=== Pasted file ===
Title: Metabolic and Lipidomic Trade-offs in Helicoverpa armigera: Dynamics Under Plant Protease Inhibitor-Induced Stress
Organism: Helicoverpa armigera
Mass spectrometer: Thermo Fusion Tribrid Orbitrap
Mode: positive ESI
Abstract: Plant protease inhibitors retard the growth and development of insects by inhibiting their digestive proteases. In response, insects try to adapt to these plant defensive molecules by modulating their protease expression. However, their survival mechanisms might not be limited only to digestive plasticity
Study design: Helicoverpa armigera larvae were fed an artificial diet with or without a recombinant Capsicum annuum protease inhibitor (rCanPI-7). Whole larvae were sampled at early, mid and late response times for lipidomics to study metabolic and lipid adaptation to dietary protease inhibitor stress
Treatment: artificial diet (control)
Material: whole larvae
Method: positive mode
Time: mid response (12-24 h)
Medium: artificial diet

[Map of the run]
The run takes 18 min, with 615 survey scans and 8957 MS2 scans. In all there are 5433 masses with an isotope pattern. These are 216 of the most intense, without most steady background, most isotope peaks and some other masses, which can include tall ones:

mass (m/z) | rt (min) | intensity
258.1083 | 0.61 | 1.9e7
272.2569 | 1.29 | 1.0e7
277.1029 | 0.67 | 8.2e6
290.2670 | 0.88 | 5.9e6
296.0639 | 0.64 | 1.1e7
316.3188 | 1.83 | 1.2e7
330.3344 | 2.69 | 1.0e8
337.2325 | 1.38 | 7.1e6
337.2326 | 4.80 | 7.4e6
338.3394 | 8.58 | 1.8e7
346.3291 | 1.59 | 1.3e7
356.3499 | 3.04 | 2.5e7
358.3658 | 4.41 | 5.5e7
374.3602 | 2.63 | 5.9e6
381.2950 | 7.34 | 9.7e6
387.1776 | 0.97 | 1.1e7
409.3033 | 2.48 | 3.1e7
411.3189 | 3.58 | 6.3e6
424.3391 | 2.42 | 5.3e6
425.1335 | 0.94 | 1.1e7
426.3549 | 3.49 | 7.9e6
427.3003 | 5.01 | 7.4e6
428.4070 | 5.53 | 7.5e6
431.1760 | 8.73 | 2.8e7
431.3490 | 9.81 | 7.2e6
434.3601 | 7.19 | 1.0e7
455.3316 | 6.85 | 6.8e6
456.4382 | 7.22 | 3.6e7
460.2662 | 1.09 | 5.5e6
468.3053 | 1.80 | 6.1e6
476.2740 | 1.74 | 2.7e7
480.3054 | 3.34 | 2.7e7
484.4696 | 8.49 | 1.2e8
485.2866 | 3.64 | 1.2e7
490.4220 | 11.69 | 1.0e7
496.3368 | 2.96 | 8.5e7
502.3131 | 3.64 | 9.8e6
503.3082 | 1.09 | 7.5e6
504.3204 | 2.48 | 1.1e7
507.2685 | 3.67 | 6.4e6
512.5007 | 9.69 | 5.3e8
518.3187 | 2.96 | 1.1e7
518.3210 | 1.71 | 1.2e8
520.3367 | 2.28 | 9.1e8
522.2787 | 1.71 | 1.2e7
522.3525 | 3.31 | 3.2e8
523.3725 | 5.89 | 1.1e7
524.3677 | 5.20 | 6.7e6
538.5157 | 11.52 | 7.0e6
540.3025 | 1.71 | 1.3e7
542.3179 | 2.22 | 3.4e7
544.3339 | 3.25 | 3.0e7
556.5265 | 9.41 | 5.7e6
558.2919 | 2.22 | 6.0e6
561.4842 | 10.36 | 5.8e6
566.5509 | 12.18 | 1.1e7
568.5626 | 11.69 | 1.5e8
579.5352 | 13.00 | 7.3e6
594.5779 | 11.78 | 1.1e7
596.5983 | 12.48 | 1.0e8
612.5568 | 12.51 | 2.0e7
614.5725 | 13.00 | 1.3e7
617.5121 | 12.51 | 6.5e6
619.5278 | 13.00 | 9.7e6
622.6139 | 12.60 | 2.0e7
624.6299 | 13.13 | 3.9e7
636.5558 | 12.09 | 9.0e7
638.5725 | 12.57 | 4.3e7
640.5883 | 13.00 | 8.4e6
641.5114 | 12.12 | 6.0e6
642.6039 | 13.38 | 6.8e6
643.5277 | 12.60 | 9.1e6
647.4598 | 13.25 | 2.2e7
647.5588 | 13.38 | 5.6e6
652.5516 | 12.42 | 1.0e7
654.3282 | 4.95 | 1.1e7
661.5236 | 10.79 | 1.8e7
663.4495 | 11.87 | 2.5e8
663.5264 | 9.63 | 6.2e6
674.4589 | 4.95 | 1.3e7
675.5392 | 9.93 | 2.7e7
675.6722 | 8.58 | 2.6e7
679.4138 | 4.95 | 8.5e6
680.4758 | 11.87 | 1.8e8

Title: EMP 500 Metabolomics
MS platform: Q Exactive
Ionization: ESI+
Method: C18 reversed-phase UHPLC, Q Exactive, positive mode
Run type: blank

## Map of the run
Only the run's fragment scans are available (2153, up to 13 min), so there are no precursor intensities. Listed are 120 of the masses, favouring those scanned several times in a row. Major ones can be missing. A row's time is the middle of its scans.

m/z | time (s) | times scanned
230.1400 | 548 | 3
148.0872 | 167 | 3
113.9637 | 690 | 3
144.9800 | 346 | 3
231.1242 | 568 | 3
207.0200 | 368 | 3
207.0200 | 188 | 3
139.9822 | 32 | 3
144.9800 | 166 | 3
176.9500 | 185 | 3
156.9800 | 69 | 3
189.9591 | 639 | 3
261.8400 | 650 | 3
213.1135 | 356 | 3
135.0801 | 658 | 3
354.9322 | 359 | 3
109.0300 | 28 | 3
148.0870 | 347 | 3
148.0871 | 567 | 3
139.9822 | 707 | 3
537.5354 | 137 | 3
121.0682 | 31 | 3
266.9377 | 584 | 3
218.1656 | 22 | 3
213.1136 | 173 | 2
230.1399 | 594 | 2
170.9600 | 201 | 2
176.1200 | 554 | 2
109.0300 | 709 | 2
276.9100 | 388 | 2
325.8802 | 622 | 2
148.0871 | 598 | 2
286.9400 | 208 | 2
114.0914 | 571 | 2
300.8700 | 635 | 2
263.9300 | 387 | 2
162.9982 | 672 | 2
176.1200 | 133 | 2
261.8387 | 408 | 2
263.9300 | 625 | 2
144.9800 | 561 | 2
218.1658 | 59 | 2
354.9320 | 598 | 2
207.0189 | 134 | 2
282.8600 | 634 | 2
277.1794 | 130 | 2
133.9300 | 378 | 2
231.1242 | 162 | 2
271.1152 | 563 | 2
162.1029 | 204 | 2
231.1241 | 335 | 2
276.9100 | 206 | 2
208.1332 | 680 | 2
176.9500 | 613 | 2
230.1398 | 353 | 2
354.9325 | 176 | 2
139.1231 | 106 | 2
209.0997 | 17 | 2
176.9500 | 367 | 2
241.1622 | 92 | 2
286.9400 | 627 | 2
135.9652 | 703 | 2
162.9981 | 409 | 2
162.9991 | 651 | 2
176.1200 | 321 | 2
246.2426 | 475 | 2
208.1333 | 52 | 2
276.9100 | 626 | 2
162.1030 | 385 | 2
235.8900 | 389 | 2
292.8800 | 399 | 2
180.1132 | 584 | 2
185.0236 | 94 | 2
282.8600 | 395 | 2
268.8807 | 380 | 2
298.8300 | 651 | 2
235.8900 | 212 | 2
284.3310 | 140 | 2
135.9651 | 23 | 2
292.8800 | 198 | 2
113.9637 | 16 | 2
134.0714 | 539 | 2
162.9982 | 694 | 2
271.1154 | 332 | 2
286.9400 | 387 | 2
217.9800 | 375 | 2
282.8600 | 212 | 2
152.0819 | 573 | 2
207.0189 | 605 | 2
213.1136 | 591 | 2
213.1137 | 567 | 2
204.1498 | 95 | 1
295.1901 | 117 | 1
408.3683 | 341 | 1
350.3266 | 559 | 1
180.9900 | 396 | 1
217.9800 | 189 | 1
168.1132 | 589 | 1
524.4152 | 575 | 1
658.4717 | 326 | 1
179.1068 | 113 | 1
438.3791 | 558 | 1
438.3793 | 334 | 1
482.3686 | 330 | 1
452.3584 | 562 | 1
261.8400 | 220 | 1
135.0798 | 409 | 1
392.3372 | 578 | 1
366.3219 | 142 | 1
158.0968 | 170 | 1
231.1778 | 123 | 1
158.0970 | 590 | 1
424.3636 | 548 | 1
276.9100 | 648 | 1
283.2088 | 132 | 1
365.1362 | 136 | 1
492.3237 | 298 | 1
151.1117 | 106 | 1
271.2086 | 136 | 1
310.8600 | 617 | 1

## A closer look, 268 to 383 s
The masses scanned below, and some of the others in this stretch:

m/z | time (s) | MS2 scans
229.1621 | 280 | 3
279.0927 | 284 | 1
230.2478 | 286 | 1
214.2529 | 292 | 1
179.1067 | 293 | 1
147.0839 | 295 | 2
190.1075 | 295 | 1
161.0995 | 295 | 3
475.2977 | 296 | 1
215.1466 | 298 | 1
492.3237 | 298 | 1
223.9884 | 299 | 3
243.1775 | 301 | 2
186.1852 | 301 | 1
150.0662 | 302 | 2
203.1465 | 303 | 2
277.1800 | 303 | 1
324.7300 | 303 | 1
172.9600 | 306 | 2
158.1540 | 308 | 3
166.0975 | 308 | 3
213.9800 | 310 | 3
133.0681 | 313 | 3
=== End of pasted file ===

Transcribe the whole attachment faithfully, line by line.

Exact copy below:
Title: Metabolic and Lipidomic Trade-offs in Helicoverpa armigera: Dynamics Under Plant Protease Inhibitor-Induced Stress
Organism: Helicoverpa armigera
Mass spectrometer: Thermo Fusion Tribrid Orbitrap
Mode: positive ESI
Abstract: Plant protease inhibitors retard the growth and development of insects by inhibiting their digestive proteases. In response, insects try to adapt to these plant defensive molecules by modulating their protease expression. However, their survival mechanisms might not be limited only to digestive plasticity
Study design: Helicoverpa armigera larvae were fed an artificial diet with or without a recombinant Capsicum annuum protease inhibitor (rCanPI-7). Whole larvae were sampled at early, mid and late response times for lipidomics to study metabolic and lipid adaptation to dietary protease inhibitor stress
Treatment: artificial diet (control)
Material: whole larvae
Method: positive mode
Time: mid response (12-24 h)
Medium: artificial diet

[Map of the run]
The run takes 18 min, with 615 survey scans and 8957 MS2 scans. In all there are 5433 masses with an isotope pattern. These are 216 of the most intense, without most steady background, most isotope peaks and some other masses, which can include tall ones:

mass (m/z) | rt (min) | intensity
258.1083 | 0.61 | 1.9e7
272.2569 | 1.29 | 1.0e7
277.1029 | 0.67 | 8.2e6
290.2670 | 0.88 | 5.9e6
296.0639 | 0.64 | 1.1e7
316.3188 | 1.83 | 1.2e7
330.3344 | 2.69 | 1.0e8
337.2325 | 1.38 | 7.1e6
337.2326 | 4.80 | 7.4e6
338.3394 | 8.58 | 1.8e7
346.3291 | 1.59 | 1.3e7
356.3499 | 3.04 | 2.5e7
358.3658 | 4.41 | 5.5e7
374.3602 | 2.63 | 5.9e6
381.2950 | 7.34 | 9.7e6
387.1776 | 0.97 | 1.1e7
409.3033 | 2.48 | 3.1e7
411.3189 | 3.58 | 6.3e6
424.3391 | 2.42 | 5.3e6
425.1335 | 0.94 | 1.1e7
426.3549 | 3.49 | 7.9e6
427.3003 | 5.01 | 7.4e6
428.4070 | 5.53 | 7.5e6
431.1760 | 8.73 | 2.8e7
431.3490 | 9.81 | 7.2e6
434.3601 | 7.19 | 1.0e7
455.3316 | 6.85 | 6.8e6
456.4382 | 7.22 | 3.6e7
460.2662 | 1.09 | 5.5e6
468.3053 | 1.80 | 6.1e6
476.2740 | 1.74 | 2.7e7
480.3054 | 3.34 | 2.7e7
484.4696 | 8.49 | 1.2e8
485.2866 | 3.64 | 1.2e7
490.4220 | 11.69 | 1.0e7
496.3368 | 2.96 | 8.5e7
502.3131 | 3.64 | 9.8e6
503.3082 | 1.09 | 7.5e6
504.3204 | 2.48 | 1.1e7
507.2685 | 3.67 | 6.4e6
512.5007 | 9.69 | 5.3e8
518.3187 | 2.96 | 1.1e7
518.3210 | 1.71 | 1.2e8
520.3367 | 2.28 | 9.1e8
522.2787 | 1.71 | 1.2e7
522.3525 | 3.31 | 3.2e8
523.3725 | 5.89 | 1.1e7
524.3677 | 5.20 | 6.7e6
538.5157 | 11.52 | 7.0e6
540.3025 | 1.71 | 1.3e7
542.3179 | 2.22 | 3.4e7
544.3339 | 3.25 | 3.0e7
556.5265 | 9.41 | 5.7e6
558.2919 | 2.22 | 6.0e6
561.4842 | 10.36 | 5.8e6
566.5509 | 12.18 | 1.1e7
568.5626 | 11.69 | 1.5e8
579.5352 | 13.00 | 7.3e6
594.5779 | 11.78 | 1.1e7
596.5983 | 12.48 | 1.0e8
612.5568 | 12.51 | 2.0e7
614.5725 | 13.00 | 1.3e7
617.5121 | 12.51 | 6.5e6
619.5278 | 13.00 | 9.7e6
622.6139 | 12.60 | 2.0e7
624.6299 | 13.13 | 3.9e7
636.5558 | 12.09 | 9.0e7
638.5725 | 12.57 | 4.3e7
640.5883 | 13.00 | 8.4e6
641.5114 | 12.12 | 6.0e6
642.6039 | 13.38 | 6.8e6
643.5277 | 12.60 | 9.1e6
647.4598 | 13.25 | 2.2e7
647.5588 | 13.38 | 5.6e6
652.5516 | 12.42 | 1.0e7
654.3282 | 4.95 | 1.1e7
661.5236 | 10.79 | 1.8e7
663.4495 | 11.87 | 2.5e8
663.5264 | 9.63 | 6.2e6
674.4589 | 4.95 | 1.3e7
675.5392 | 9.93 | 2.7e7
675.6722 | 8.58 | 2.6e7
679.4138 | 4.95 | 8.5e6
680.4758 | 11.87 | 1.8e8

Title: EMP 500 Metabolomics
MS platform: Q Exactive
Ionization: ESI+
Method: C18 reversed-phase UHPLC, Q Exactive, positive mode
Run type: blank

## Map of the run
Only the run's fragment scans are available (2153, up to 13 min), so there are no precursor intensities. Listed are 120 of the masses, favouring those scanned several times in a row. Major ones can be missing. A row's time is the middle of its scans.

m/z | time (s) | times scanned
230.1400 | 548 | 3
148.0872 | 167 | 3
113.9637 | 690 | 3
144.9800 | 346 | 3
231.1242 | 568 | 3
207.0200 | 368 | 3
207.0200 | 188 | 3
139.9822 | 32 | 3
144.9800 | 166 | 3
176.9500 | 185 | 3
156.9800 | 69 | 3
189.9591 | 639 | 3
261.8400 | 650 | 3
213.1135 | 356 | 3
135.0801 | 658 | 3
354.9322 | 359 | 3
109.0300 | 28 | 3
148.0870 | 347 | 3
148.0871 | 567 | 3
139.9822 | 707 | 3
537.5354 | 137 | 3
121.0682 | 31 | 3
266.9377 | 584 | 3
218.1656 | 22 | 3
213.1136 | 173 | 2
230.1399 | 594 | 2
170.9600 | 201 | 2
176.1200 | 554 | 2
109.0300 | 709 | 2
276.9100 | 388 | 2
325.8802 | 622 | 2
148.0871 | 598 | 2
286.9400 | 208 | 2
114.0914 | 571 | 2
300.8700 | 635 | 2
263.9300 | 387 | 2
162.9982 | 672 | 2
176.1200 | 133 | 2
261.8387 | 408 | 2
263.9300 | 625 | 2
144.9800 | 561 | 2
218.1658 | 59 | 2
354.9320 | 598 | 2
207.0189 | 134 | 2
282.8600 | 634 | 2
277.1794 | 130 | 2
133.9300 | 378 | 2
231.1242 | 162 | 2
271.1152 | 563 | 2
162.1029 | 204 | 2
231.1241 | 335 | 2
276.9100 | 206 | 2
208.1332 | 680 | 2
176.9500 | 613 | 2
230.1398 | 353 | 2
354.9325 | 176 | 2
139.1231 | 106 | 2
209.0997 | 17 | 2
176.9500 | 367 | 2
241.1622 | 92 | 2
286.9400 | 627 | 2
135.9652 | 703 | 2
162.9981 | 409 | 2
162.9991 | 651 | 2
176.1200 | 321 | 2
246.2426 | 475 | 2
208.1333 | 52 | 2
276.9100 | 626 | 2
162.1030 | 385 | 2
235.8900 | 389 | 2
292.8800 | 399 | 2
180.1132 | 584 | 2
185.0236 | 94 | 2
282.8600 | 395 | 2
268.8807 | 380 | 2
298.8300 | 651 | 2
235.8900 | 212 | 2
284.3310 | 140 | 2
135.9651 | 23 | 2
292.8800 | 198 | 2
113.9637 | 16 | 2
134.0714 | 539 | 2
162.9982 | 694 | 2
271.1154 | 332 | 2
286.9400 | 387 | 2
217.9800 | 375 | 2
282.8600 | 212 | 2
152.0819 | 573 | 2
207.0189 | 605 | 2
213.1136 | 591 | 2
213.1137 | 567 | 2
204.1498 | 95 | 1
295.1901 | 117 | 1
408.3683 | 341 | 1
350.3266 | 559 | 1
180.9900 | 396 | 1
217.9800 | 189 | 1
168.1132 | 589 | 1
524.4152 | 575 | 1
658.4717 | 326 | 1
179.1068 | 113 | 1
438.3791 | 558 | 1
438.3793 | 334 | 1
482.3686 | 330 | 1
452.3584 | 562 | 1
261.8400 | 220 | 1
135.0798 | 409 | 1
392.3372 | 578 | 1
366.3219 | 142 | 1
158.0968 | 170 | 1
231.1778 | 123 | 1
158.0970 | 590 | 1
424.3636 | 548 | 1
276.9100 | 648 | 1
283.2088 | 132 | 1
365.1362 | 136 | 1
492.3237 | 298 | 1
151.1117 | 106 | 1
271.2086 | 136 | 1
310.8600 | 617 | 1

## A closer look, 268 to 383 s
The masses scanned below, and some of the others in this stretch:

m/z | time (s) | MS2 scans
229.1621 | 280 | 3
279.0927 | 284 | 1
230.2478 | 286 | 1
214.2529 | 292 | 1
179.1067 | 293 | 1
147.0839 | 295 | 2
190.1075 | 295 | 1
161.0995 | 295 | 3
475.2977 | 296 | 1
215.1466 | 298 | 1
492.3237 | 298 | 1
223.9884 | 299 | 3
243.1775 | 301 | 2
186.1852 | 301 | 1
150.0662 | 302 | 2
203.1465 | 303 | 2
277.1800 | 303 | 1
324.7300 | 303 | 1
172.9600 | 306 | 2
158.1540 | 308 | 3
166.0975 | 308 | 3
213.9800 | 310 | 3
133.0681 | 313 | 3